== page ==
The differences in crystallization morphology also affect the melting behavior. The strain-induced crystals tend to be much more uniform and thus melt over a narrower temperature range. Thermal crystals, in contrast, often exhibit multiple melting temperatures (or at least broader melting points) due do differences in crystal "stability" and structure. These melting points show up on a DSC as two separate melting endotherms separated by anywhere from a few degrees Celsius to about 30 or 40° C. These multiple melting points can usually only be eliminated by solid stating for the appropriate amount of time. As the sample is annealed at high temperatures (but below the melting points), the two peaks begin to merge into a single melting endotherm. This annealing is making the crystals more uniform in nature so that they all melt at roughly the same temperature. It is usually the goal of a solid stating process to increase molecular weight or IV to the appropriate target, and to simultaneously achieve enough annealing time so that the melting doublet is converted to a single melting endotherm. This often means that the rate of IV buildup has to be retarded (by changing solid stating temperatures, gas flows, etc) so that the appropriate amount of annealing can be performed without overshooting the IV target. If the doublet is not removed, it is possible that the non-uniform melting in the extruder (or injection molding machine) will result in poor feeding, incomplete melting, and/or bubbles in injection molding parts so proper annealing is critical from a quality control standpoint. By going to a strain-induced crystallization method, the double endotherm is already eliminated so long annealing times are not necessary. This means that the solid stater can be optimized to produce the highest IV buildup rate possible without having to worry about also maintaining long annealing times. This elimination of the double-endotherm is another important benefit of the present invention that has not been recognized in the prior art.
As mentioned previously, many copolymers systems are thermally crystallized, but not solid stated. So, these multiple melting points will still be present even up to the extruder, unless very long drying times are used prior to extrusion (which will usually cause yellowing of the polymer). By going to a strain-induced crystallization method, only a single narrow melting endotherm is produced so the polymer behaves in an extruder as if it has already been through solid stating (even though it has not). And, as mentioned before, having a narrower, single melting endotherm will make the polymer process more uniformly in the extruder and reduce surging.
An alternative process for producing oriented, crystalline pellets involves the fibrillation of extruded film as opposed to extruding individual and stretching strands. Fibrillation is often performed commercially with polyolefin tapes/film to create high stiffness fibers. It takes advantage of a polymer film's tendency to split along the stretch or machine direction upon drafting.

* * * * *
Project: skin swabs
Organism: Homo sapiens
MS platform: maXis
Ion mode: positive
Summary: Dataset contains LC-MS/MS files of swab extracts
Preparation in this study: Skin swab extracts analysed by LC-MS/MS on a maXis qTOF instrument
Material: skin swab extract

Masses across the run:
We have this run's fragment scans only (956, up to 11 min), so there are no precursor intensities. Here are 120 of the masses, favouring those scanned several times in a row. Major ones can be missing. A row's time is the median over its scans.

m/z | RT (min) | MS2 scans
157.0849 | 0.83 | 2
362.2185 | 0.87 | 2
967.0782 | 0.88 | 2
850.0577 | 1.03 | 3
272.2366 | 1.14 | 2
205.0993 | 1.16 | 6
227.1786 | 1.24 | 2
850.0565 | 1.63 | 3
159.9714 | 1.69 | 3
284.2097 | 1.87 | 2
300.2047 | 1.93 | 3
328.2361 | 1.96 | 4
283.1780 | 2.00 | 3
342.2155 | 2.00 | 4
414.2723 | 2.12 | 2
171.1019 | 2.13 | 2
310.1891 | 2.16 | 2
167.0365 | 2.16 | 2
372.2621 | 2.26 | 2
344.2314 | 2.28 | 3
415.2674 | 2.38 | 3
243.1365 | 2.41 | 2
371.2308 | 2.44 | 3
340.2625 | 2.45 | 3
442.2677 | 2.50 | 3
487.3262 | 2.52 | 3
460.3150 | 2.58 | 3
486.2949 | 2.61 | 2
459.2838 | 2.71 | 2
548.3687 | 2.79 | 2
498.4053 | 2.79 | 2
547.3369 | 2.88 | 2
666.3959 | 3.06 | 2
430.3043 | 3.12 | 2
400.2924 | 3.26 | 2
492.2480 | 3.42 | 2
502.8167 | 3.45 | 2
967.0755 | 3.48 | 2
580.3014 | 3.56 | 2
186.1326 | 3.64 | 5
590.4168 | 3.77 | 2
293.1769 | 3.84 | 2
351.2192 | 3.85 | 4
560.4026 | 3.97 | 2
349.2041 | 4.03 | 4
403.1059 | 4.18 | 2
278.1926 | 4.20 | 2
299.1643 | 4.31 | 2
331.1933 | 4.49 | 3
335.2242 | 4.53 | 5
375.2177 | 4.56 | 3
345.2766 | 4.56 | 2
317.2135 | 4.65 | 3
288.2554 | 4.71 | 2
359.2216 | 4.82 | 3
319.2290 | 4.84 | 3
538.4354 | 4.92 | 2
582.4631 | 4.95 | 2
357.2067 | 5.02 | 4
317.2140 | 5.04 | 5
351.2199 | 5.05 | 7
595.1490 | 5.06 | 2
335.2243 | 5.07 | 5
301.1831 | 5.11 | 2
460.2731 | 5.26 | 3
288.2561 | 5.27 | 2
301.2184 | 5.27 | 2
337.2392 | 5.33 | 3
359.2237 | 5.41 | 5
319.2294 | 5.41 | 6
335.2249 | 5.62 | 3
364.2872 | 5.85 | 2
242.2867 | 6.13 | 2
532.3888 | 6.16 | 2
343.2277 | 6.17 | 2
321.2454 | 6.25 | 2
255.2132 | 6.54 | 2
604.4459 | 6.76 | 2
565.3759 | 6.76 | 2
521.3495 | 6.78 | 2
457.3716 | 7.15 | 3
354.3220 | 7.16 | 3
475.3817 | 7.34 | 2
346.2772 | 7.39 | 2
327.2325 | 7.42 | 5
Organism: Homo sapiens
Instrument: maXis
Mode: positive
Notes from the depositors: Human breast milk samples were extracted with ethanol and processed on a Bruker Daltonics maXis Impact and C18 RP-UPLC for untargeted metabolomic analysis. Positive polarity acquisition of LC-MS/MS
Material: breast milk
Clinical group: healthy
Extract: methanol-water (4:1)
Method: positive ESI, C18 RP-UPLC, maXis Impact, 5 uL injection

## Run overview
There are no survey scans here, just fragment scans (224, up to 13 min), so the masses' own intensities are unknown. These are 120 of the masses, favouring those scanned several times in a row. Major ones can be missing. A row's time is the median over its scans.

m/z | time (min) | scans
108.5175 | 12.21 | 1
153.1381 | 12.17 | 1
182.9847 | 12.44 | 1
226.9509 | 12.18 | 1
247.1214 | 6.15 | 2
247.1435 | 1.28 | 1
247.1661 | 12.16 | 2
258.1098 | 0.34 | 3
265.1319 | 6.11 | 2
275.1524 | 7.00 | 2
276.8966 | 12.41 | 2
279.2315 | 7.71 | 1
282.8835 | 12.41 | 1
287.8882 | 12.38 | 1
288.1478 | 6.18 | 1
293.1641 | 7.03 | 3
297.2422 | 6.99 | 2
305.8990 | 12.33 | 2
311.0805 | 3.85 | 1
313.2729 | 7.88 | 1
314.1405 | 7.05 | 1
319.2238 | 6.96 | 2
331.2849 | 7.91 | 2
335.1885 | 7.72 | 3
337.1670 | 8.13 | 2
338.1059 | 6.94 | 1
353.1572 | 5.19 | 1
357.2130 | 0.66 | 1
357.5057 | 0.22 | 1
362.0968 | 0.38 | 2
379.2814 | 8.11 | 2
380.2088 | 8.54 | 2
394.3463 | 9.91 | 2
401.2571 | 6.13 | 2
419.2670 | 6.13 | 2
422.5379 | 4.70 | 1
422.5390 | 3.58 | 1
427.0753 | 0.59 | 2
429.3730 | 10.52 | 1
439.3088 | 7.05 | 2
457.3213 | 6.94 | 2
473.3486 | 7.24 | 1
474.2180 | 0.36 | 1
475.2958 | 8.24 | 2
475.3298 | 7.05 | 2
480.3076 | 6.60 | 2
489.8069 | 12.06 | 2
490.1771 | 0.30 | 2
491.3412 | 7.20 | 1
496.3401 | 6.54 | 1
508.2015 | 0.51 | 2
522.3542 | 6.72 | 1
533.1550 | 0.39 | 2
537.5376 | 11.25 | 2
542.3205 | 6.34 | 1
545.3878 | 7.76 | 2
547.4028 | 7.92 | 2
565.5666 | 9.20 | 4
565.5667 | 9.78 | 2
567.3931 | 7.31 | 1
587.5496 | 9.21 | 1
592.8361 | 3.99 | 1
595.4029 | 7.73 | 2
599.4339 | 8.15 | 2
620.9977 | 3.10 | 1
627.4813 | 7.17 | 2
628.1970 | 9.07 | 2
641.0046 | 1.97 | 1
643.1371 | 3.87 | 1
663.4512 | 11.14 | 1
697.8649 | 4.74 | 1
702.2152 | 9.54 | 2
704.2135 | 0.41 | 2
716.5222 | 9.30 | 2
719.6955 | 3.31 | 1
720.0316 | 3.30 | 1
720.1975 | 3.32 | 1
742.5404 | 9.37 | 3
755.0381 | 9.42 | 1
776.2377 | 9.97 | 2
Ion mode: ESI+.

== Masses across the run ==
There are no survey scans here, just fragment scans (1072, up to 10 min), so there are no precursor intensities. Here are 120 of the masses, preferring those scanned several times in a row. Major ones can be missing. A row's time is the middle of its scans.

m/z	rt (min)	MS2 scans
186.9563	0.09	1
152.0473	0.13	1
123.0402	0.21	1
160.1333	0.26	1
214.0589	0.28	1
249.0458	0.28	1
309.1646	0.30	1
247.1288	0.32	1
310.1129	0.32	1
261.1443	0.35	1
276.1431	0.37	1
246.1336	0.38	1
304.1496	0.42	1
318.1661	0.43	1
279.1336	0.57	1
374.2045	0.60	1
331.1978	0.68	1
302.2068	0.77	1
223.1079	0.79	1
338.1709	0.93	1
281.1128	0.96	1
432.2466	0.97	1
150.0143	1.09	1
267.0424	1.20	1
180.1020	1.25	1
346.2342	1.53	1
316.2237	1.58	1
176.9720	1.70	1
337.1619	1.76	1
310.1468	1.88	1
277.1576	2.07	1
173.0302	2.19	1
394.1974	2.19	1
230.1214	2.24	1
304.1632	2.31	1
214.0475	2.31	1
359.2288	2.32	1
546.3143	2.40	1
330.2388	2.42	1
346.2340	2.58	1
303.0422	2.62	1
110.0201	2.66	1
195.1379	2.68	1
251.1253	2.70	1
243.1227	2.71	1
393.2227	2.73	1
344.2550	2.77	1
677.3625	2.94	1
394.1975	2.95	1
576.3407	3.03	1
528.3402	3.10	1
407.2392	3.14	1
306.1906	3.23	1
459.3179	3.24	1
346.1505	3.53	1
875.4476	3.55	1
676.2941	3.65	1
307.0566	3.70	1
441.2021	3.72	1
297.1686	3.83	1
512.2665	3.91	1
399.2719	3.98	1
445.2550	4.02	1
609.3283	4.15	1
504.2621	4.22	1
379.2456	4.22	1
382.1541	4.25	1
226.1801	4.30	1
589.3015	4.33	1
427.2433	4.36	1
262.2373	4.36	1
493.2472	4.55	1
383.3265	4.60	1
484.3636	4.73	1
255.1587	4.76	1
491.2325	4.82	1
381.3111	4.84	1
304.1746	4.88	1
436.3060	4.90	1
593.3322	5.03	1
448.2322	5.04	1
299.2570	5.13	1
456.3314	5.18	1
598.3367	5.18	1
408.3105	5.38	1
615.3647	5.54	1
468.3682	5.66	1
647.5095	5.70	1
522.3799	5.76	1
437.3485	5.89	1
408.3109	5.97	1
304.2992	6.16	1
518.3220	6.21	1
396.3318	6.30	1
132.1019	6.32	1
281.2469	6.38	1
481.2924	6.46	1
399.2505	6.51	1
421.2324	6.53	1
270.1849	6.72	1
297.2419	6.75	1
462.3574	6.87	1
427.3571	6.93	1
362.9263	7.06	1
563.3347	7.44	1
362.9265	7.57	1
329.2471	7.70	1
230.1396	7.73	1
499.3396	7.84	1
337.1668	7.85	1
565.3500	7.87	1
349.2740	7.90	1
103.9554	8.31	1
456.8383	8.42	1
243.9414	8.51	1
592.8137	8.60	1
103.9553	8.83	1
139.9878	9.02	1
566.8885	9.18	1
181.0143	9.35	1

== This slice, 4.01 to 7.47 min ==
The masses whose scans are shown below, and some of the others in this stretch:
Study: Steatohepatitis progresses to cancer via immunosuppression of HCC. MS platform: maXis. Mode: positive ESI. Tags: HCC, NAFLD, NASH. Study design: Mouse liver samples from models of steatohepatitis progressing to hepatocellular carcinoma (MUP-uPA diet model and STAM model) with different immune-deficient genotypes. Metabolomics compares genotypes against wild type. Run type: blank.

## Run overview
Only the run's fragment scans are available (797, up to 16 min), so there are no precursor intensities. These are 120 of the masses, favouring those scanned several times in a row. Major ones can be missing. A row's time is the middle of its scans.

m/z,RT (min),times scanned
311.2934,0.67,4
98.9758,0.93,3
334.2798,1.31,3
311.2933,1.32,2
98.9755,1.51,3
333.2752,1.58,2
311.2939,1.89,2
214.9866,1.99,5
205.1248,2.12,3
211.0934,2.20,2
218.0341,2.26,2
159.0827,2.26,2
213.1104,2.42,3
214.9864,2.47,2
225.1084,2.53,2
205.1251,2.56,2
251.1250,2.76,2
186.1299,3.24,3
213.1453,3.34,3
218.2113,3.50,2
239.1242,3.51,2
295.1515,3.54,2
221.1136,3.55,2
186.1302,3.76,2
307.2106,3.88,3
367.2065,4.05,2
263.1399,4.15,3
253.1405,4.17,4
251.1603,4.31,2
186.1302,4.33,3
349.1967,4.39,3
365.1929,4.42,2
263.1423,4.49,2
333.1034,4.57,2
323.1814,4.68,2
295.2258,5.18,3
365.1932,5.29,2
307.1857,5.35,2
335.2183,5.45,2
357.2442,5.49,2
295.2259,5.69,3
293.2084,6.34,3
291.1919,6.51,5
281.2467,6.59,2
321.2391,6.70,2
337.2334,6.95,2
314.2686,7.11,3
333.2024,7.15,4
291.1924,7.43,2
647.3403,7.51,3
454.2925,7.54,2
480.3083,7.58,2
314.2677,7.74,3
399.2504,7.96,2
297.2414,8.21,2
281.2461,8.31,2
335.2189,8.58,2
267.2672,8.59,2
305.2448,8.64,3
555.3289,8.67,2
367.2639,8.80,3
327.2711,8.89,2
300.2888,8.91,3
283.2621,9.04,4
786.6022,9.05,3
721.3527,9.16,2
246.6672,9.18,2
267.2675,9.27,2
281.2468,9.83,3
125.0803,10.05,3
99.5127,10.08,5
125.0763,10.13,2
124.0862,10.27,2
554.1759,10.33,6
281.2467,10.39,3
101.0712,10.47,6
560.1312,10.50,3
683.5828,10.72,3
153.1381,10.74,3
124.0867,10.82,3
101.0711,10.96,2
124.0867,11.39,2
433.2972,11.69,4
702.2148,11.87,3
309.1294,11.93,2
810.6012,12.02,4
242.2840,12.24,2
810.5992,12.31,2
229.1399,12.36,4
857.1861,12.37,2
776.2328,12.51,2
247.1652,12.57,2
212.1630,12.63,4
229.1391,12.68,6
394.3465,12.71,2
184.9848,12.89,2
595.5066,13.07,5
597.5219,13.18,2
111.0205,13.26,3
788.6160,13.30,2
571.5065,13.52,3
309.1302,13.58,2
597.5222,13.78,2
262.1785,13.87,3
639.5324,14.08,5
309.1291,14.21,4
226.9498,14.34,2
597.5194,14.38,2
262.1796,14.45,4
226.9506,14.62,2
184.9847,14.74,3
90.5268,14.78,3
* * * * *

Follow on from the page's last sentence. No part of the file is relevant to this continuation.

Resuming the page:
FIG. 2 depicts cross-sections during fibrillation. (1) represents the castellated surface which occurs either after extrusion for the Barfilex process or after embossing for the roll embossing process. (2) represents the final strands after drafting and fibrillation is complete. Note that for the roll-embossing process the initial film is flat/smooth and does not obtain the castellated shape until after embossing. For the Barfilex process the film is extruded into the castellated shape.
Unlike the fiber/strand process described previously, fibrillation in the present invention requires that a film be extruded from the melt reactor (instead of multiple strands/rods). A key aspect of fibrillation is that a corrugated or castellated surface must be created in the film prior to the drafting step. This surface cross section is depicted in FIG. 2. It is possible to directly impart this castellated surface in the film die through a type of profile extrusion (referred to as the Barfilex process, which is disclosed in "Extrusion of Film Tapes" in Plastics Extrusion Technology, Ed. By F. Hensen, Hanser, New York, 1988, p 299, which is incorporated herein by reference). In other words, the film die itself has the castellated surface cut into it. Suitable variations, obvious to those skilled in the art, such as extruding the multiple fiber strands very close together so that they stick together, and the like, are also included in the present invention. This profiled film is then drawn down between the reactor die and a casting roll, which helps to initiate the splitting in the thin parts of the film. A separate cooling step is no longer needed as the casting roll now serves to cool the polymer down. Note this drawdown does not impart the strain-induced crystallization since the stretching temperature is too hot. Crystallization occurs in the next step where the film is passed through a true drafting station where it is stretched further at temperatures near Tg as with the strand process. This completes the splitting and helps to create fairly round, highly oriented and crystalline strands. Strain-induced crystallization is essentially the same as for the strand process. Whereas most commercial fibrillator operations are for the purpose of producing high strength fibers, for the current invention these strands would instead be passed to a pelletizer.